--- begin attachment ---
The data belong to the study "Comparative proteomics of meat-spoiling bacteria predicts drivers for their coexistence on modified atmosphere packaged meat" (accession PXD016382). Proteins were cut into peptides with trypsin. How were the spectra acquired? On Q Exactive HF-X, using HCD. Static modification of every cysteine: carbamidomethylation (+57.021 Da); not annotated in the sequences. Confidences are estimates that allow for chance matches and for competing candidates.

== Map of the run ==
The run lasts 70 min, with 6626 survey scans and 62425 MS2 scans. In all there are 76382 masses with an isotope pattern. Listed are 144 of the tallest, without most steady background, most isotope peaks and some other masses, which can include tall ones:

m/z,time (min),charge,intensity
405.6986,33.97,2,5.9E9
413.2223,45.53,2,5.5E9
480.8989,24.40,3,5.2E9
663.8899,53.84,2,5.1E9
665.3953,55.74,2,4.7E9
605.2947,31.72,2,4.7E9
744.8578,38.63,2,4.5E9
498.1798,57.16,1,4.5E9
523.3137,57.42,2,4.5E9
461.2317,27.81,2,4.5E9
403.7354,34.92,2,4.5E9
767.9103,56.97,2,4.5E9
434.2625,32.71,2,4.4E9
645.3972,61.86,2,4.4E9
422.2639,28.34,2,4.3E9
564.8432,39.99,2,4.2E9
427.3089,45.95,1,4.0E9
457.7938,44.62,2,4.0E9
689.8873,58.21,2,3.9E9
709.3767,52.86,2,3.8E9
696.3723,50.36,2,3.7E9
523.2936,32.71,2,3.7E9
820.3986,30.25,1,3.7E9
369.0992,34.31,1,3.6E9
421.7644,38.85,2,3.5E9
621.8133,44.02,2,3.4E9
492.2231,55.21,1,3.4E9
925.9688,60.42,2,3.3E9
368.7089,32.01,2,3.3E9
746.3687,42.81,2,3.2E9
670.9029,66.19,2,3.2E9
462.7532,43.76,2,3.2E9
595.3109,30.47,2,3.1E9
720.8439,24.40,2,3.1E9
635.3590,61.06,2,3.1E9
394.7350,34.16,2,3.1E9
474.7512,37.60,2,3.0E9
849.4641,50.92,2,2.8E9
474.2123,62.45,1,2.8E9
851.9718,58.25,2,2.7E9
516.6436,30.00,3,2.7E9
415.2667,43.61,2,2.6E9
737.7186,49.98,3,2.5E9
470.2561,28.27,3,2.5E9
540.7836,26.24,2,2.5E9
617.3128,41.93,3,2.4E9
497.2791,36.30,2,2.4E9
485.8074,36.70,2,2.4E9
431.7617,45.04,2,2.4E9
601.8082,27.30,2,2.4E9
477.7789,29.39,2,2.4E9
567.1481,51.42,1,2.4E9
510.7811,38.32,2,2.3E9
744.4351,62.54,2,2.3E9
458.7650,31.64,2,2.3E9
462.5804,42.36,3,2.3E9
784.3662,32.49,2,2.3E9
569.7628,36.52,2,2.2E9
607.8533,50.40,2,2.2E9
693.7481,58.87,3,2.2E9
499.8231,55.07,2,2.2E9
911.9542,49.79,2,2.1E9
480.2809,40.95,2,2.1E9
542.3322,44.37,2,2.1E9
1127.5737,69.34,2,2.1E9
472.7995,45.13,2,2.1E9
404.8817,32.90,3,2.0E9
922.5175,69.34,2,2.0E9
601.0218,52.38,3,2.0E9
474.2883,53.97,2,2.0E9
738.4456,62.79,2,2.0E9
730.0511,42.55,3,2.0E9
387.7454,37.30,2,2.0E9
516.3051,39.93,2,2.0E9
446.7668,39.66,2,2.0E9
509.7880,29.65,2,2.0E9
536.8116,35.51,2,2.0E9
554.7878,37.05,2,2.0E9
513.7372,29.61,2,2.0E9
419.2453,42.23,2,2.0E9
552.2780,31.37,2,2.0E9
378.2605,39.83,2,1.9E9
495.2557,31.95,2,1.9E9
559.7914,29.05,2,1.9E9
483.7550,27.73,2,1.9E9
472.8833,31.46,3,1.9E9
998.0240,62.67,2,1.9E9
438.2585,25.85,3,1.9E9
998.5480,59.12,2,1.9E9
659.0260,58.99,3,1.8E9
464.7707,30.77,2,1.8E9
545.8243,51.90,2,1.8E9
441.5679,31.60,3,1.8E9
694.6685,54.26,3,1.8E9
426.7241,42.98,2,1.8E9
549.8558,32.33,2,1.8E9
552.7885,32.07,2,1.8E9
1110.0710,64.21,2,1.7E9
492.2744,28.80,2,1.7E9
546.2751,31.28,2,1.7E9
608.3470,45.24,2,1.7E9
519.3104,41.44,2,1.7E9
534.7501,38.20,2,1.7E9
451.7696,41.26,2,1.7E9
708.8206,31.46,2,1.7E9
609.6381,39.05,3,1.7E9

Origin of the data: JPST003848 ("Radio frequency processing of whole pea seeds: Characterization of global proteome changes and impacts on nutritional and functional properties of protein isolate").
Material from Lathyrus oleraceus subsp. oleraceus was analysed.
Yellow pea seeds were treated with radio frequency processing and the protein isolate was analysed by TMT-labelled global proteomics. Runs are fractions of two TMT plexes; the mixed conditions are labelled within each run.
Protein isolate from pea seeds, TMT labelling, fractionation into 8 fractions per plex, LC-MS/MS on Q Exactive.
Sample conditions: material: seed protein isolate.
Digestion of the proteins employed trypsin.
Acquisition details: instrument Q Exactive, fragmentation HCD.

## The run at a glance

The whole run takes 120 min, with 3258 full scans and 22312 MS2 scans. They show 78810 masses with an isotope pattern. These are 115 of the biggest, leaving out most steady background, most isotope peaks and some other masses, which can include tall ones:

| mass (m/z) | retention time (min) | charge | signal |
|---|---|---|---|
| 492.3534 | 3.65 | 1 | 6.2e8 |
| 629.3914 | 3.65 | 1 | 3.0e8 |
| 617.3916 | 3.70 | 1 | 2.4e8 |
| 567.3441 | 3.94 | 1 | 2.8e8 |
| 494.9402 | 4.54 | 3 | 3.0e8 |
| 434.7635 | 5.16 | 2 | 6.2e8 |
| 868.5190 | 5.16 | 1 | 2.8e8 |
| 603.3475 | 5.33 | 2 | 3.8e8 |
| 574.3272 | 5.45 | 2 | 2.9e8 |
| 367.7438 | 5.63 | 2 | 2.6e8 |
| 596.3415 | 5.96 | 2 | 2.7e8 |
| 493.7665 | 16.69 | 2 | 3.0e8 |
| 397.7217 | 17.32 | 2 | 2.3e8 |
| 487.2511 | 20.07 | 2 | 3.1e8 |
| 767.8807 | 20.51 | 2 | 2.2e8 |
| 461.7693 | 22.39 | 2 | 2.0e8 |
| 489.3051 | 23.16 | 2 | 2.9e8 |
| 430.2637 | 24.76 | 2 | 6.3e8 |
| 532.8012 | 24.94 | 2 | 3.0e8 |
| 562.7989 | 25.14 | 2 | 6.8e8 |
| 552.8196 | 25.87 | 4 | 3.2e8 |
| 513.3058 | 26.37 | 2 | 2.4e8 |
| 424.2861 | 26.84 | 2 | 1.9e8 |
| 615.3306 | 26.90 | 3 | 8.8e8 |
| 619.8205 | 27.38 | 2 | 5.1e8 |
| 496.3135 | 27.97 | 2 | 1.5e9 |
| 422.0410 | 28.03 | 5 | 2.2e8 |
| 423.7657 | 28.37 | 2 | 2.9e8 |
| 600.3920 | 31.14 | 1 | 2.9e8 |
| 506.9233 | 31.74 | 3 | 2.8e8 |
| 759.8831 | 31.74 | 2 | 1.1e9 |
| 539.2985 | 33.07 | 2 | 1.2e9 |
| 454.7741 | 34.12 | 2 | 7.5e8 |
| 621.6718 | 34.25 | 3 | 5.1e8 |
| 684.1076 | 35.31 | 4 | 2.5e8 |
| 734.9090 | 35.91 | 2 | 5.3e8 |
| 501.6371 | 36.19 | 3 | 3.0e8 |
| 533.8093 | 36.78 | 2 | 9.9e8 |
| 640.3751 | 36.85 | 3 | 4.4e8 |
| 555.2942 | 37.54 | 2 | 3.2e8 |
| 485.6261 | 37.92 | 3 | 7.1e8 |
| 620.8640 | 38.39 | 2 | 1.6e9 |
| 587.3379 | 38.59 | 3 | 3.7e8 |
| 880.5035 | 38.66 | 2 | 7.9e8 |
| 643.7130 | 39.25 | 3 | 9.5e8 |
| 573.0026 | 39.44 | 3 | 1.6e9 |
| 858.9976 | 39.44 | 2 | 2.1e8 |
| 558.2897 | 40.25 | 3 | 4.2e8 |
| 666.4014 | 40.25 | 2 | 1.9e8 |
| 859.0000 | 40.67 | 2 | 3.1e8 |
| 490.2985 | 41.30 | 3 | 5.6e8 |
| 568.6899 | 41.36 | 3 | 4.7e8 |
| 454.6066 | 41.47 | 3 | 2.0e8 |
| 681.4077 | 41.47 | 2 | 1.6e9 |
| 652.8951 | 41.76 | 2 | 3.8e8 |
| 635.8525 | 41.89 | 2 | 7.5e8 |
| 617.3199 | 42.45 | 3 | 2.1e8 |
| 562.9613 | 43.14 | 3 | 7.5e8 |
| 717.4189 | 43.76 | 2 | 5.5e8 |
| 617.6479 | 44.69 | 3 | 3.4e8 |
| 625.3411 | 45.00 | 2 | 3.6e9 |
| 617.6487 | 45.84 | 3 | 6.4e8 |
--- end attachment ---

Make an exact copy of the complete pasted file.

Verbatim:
The data belong to the study "Comparative proteomics of meat-spoiling bacteria predicts drivers for their coexistence on modified atmosphere packaged meat" (accession PXD016382). Proteins were cut into peptides with trypsin. How were the spectra acquired? On Q Exactive HF-X, using HCD. Static modification of every cysteine: carbamidomethylation (+57.021 Da); not annotated in the sequences. Confidences are estimates that allow for chance matches and for competing candidates.

== Map of the run ==
The run lasts 70 min, with 6626 survey scans and 62425 MS2 scans. In all there are 76382 masses with an isotope pattern. Listed are 144 of the tallest, without most steady background, most isotope peaks and some other masses, which can include tall ones:

m/z,time (min),charge,intensity
405.6986,33.97,2,5.9E9
413.2223,45.53,2,5.5E9
480.8989,24.40,3,5.2E9
663.8899,53.84,2,5.1E9
665.3953,55.74,2,4.7E9
605.2947,31.72,2,4.7E9
744.8578,38.63,2,4.5E9
498.1798,57.16,1,4.5E9
523.3137,57.42,2,4.5E9
461.2317,27.81,2,4.5E9
403.7354,34.92,2,4.5E9
767.9103,56.97,2,4.5E9
434.2625,32.71,2,4.4E9
645.3972,61.86,2,4.4E9
422.2639,28.34,2,4.3E9
564.8432,39.99,2,4.2E9
427.3089,45.95,1,4.0E9
457.7938,44.62,2,4.0E9
689.8873,58.21,2,3.9E9
709.3767,52.86,2,3.8E9
696.3723,50.36,2,3.7E9
523.2936,32.71,2,3.7E9
820.3986,30.25,1,3.7E9
369.0992,34.31,1,3.6E9
421.7644,38.85,2,3.5E9
621.8133,44.02,2,3.4E9
492.2231,55.21,1,3.4E9
925.9688,60.42,2,3.3E9
368.7089,32.01,2,3.3E9
746.3687,42.81,2,3.2E9
670.9029,66.19,2,3.2E9
462.7532,43.76,2,3.2E9
595.3109,30.47,2,3.1E9
720.8439,24.40,2,3.1E9
635.3590,61.06,2,3.1E9
394.7350,34.16,2,3.1E9
474.7512,37.60,2,3.0E9
849.4641,50.92,2,2.8E9
474.2123,62.45,1,2.8E9
851.9718,58.25,2,2.7E9
516.6436,30.00,3,2.7E9
415.2667,43.61,2,2.6E9
737.7186,49.98,3,2.5E9
470.2561,28.27,3,2.5E9
540.7836,26.24,2,2.5E9
617.3128,41.93,3,2.4E9
497.2791,36.30,2,2.4E9
485.8074,36.70,2,2.4E9
431.7617,45.04,2,2.4E9
601.8082,27.30,2,2.4E9
477.7789,29.39,2,2.4E9
567.1481,51.42,1,2.4E9
510.7811,38.32,2,2.3E9
744.4351,62.54,2,2.3E9
458.7650,31.64,2,2.3E9
462.5804,42.36,3,2.3E9
784.3662,32.49,2,2.3E9
569.7628,36.52,2,2.2E9
607.8533,50.40,2,2.2E9
693.7481,58.87,3,2.2E9
499.8231,55.07,2,2.2E9
911.9542,49.79,2,2.1E9
480.2809,40.95,2,2.1E9
542.3322,44.37,2,2.1E9
1127.5737,69.34,2,2.1E9
472.7995,45.13,2,2.1E9
404.8817,32.90,3,2.0E9
922.5175,69.34,2,2.0E9
601.0218,52.38,3,2.0E9
474.2883,53.97,2,2.0E9
738.4456,62.79,2,2.0E9
730.0511,42.55,3,2.0E9
387.7454,37.30,2,2.0E9
516.3051,39.93,2,2.0E9
446.7668,39.66,2,2.0E9
509.7880,29.65,2,2.0E9
536.8116,35.51,2,2.0E9
554.7878,37.05,2,2.0E9
513.7372,29.61,2,2.0E9
419.2453,42.23,2,2.0E9
552.2780,31.37,2,2.0E9
378.2605,39.83,2,1.9E9
495.2557,31.95,2,1.9E9
559.7914,29.05,2,1.9E9
483.7550,27.73,2,1.9E9
472.8833,31.46,3,1.9E9
998.0240,62.67,2,1.9E9
438.2585,25.85,3,1.9E9
998.5480,59.12,2,1.9E9
659.0260,58.99,3,1.8E9
464.7707,30.77,2,1.8E9
545.8243,51.90,2,1.8E9
441.5679,31.60,3,1.8E9
694.6685,54.26,3,1.8E9
426.7241,42.98,2,1.8E9
549.8558,32.33,2,1.8E9
552.7885,32.07,2,1.8E9
1110.0710,64.21,2,1.7E9
492.2744,28.80,2,1.7E9
546.2751,31.28,2,1.7E9
608.3470,45.24,2,1.7E9
519.3104,41.44,2,1.7E9
534.7501,38.20,2,1.7E9
451.7696,41.26,2,1.7E9
708.8206,31.46,2,1.7E9
609.6381,39.05,3,1.7E9

Origin of the data: JPST003848 ("Radio frequency processing of whole pea seeds: Characterization of global proteome changes and impacts on nutritional and functional properties of protein isolate").
Material from Lathyrus oleraceus subsp. oleraceus was analysed.
Yellow pea seeds were treated with radio frequency processing and the protein isolate was analysed by TMT-labelled global proteomics. Runs are fractions of two TMT plexes; the mixed conditions are labelled within each run.
Protein isolate from pea seeds, TMT labelling, fractionation into 8 fractions per plex, LC-MS/MS on Q Exactive.
Sample conditions: material: seed protein isolate.
Digestion of the proteins employed trypsin.
Acquisition details: instrument Q Exactive, fragmentation HCD.

## The run at a glance

The whole run takes 120 min, with 3258 full scans and 22312 MS2 scans. They show 78810 masses with an isotope pattern. These are 115 of the biggest, leaving out most steady background, most isotope peaks and some other masses, which can include tall ones:

| mass (m/z) | retention time (min) | charge | signal |
|---|---|---|---|
| 492.3534 | 3.65 | 1 | 6.2e8 |
| 629.3914 | 3.65 | 1 | 3.0e8 |
| 617.3916 | 3.70 | 1 | 2.4e8 |
| 567.3441 | 3.94 | 1 | 2.8e8 |
| 494.9402 | 4.54 | 3 | 3.0e8 |
| 434.7635 | 5.16 | 2 | 6.2e8 |
| 868.5190 | 5.16 | 1 | 2.8e8 |
| 603.3475 | 5.33 | 2 | 3.8e8 |
| 574.3272 | 5.45 | 2 | 2.9e8 |
| 367.7438 | 5.63 | 2 | 2.6e8 |
| 596.3415 | 5.96 | 2 | 2.7e8 |
| 493.7665 | 16.69 | 2 | 3.0e8 |
| 397.7217 | 17.32 | 2 | 2.3e8 |
| 487.2511 | 20.07 | 2 | 3.1e8 |
| 767.8807 | 20.51 | 2 | 2.2e8 |
| 461.7693 | 22.39 | 2 | 2.0e8 |
| 489.3051 | 23.16 | 2 | 2.9e8 |
| 430.2637 | 24.76 | 2 | 6.3e8 |
| 532.8012 | 24.94 | 2 | 3.0e8 |
| 562.7989 | 25.14 | 2 | 6.8e8 |
| 552.8196 | 25.87 | 4 | 3.2e8 |
| 513.3058 | 26.37 | 2 | 2.4e8 |
| 424.2861 | 26.84 | 2 | 1.9e8 |
| 615.3306 | 26.90 | 3 | 8.8e8 |
| 619.8205 | 27.38 | 2 | 5.1e8 |
| 496.3135 | 27.97 | 2 | 1.5e9 |
| 422.0410 | 28.03 | 5 | 2.2e8 |
| 423.7657 | 28.37 | 2 | 2.9e8 |
| 600.3920 | 31.14 | 1 | 2.9e8 |
| 506.9233 | 31.74 | 3 | 2.8e8 |
| 759.8831 | 31.74 | 2 | 1.1e9 |
| 539.2985 | 33.07 | 2 | 1.2e9 |
| 454.7741 | 34.12 | 2 | 7.5e8 |
| 621.6718 | 34.25 | 3 | 5.1e8 |
| 684.1076 | 35.31 | 4 | 2.5e8 |
| 734.9090 | 35.91 | 2 | 5.3e8 |
| 501.6371 | 36.19 | 3 | 3.0e8 |
| 533.8093 | 36.78 | 2 | 9.9e8 |
| 640.3751 | 36.85 | 3 | 4.4e8 |
| 555.2942 | 37.54 | 2 | 3.2e8 |
| 485.6261 | 37.92 | 3 | 7.1e8 |
| 620.8640 | 38.39 | 2 | 1.6e9 |
| 587.3379 | 38.59 | 3 | 3.7e8 |
| 880.5035 | 38.66 | 2 | 7.9e8 |
| 643.7130 | 39.25 | 3 | 9.5e8 |
| 573.0026 | 39.44 | 3 | 1.6e9 |
| 858.9976 | 39.44 | 2 | 2.1e8 |
| 558.2897 | 40.25 | 3 | 4.2e8 |
| 666.4014 | 40.25 | 2 | 1.9e8 |
| 859.0000 | 40.67 | 2 | 3.1e8 |
| 490.2985 | 41.30 | 3 | 5.6e8 |
| 568.6899 | 41.36 | 3 | 4.7e8 |
| 454.6066 | 41.47 | 3 | 2.0e8 |
| 681.4077 | 41.47 | 2 | 1.6e9 |
| 652.8951 | 41.76 | 2 | 3.8e8 |
| 635.8525 | 41.89 | 2 | 7.5e8 |
| 617.3199 | 42.45 | 3 | 2.1e8 |
| 562.9613 | 43.14 | 3 | 7.5e8 |
| 717.4189 | 43.76 | 2 | 5.5e8 |
| 617.6479 | 44.69 | 3 | 3.4e8 |
| 625.3411 | 45.00 | 2 | 3.6e9 |
| 617.6487 | 45.84 | 3 | 6.4e8 |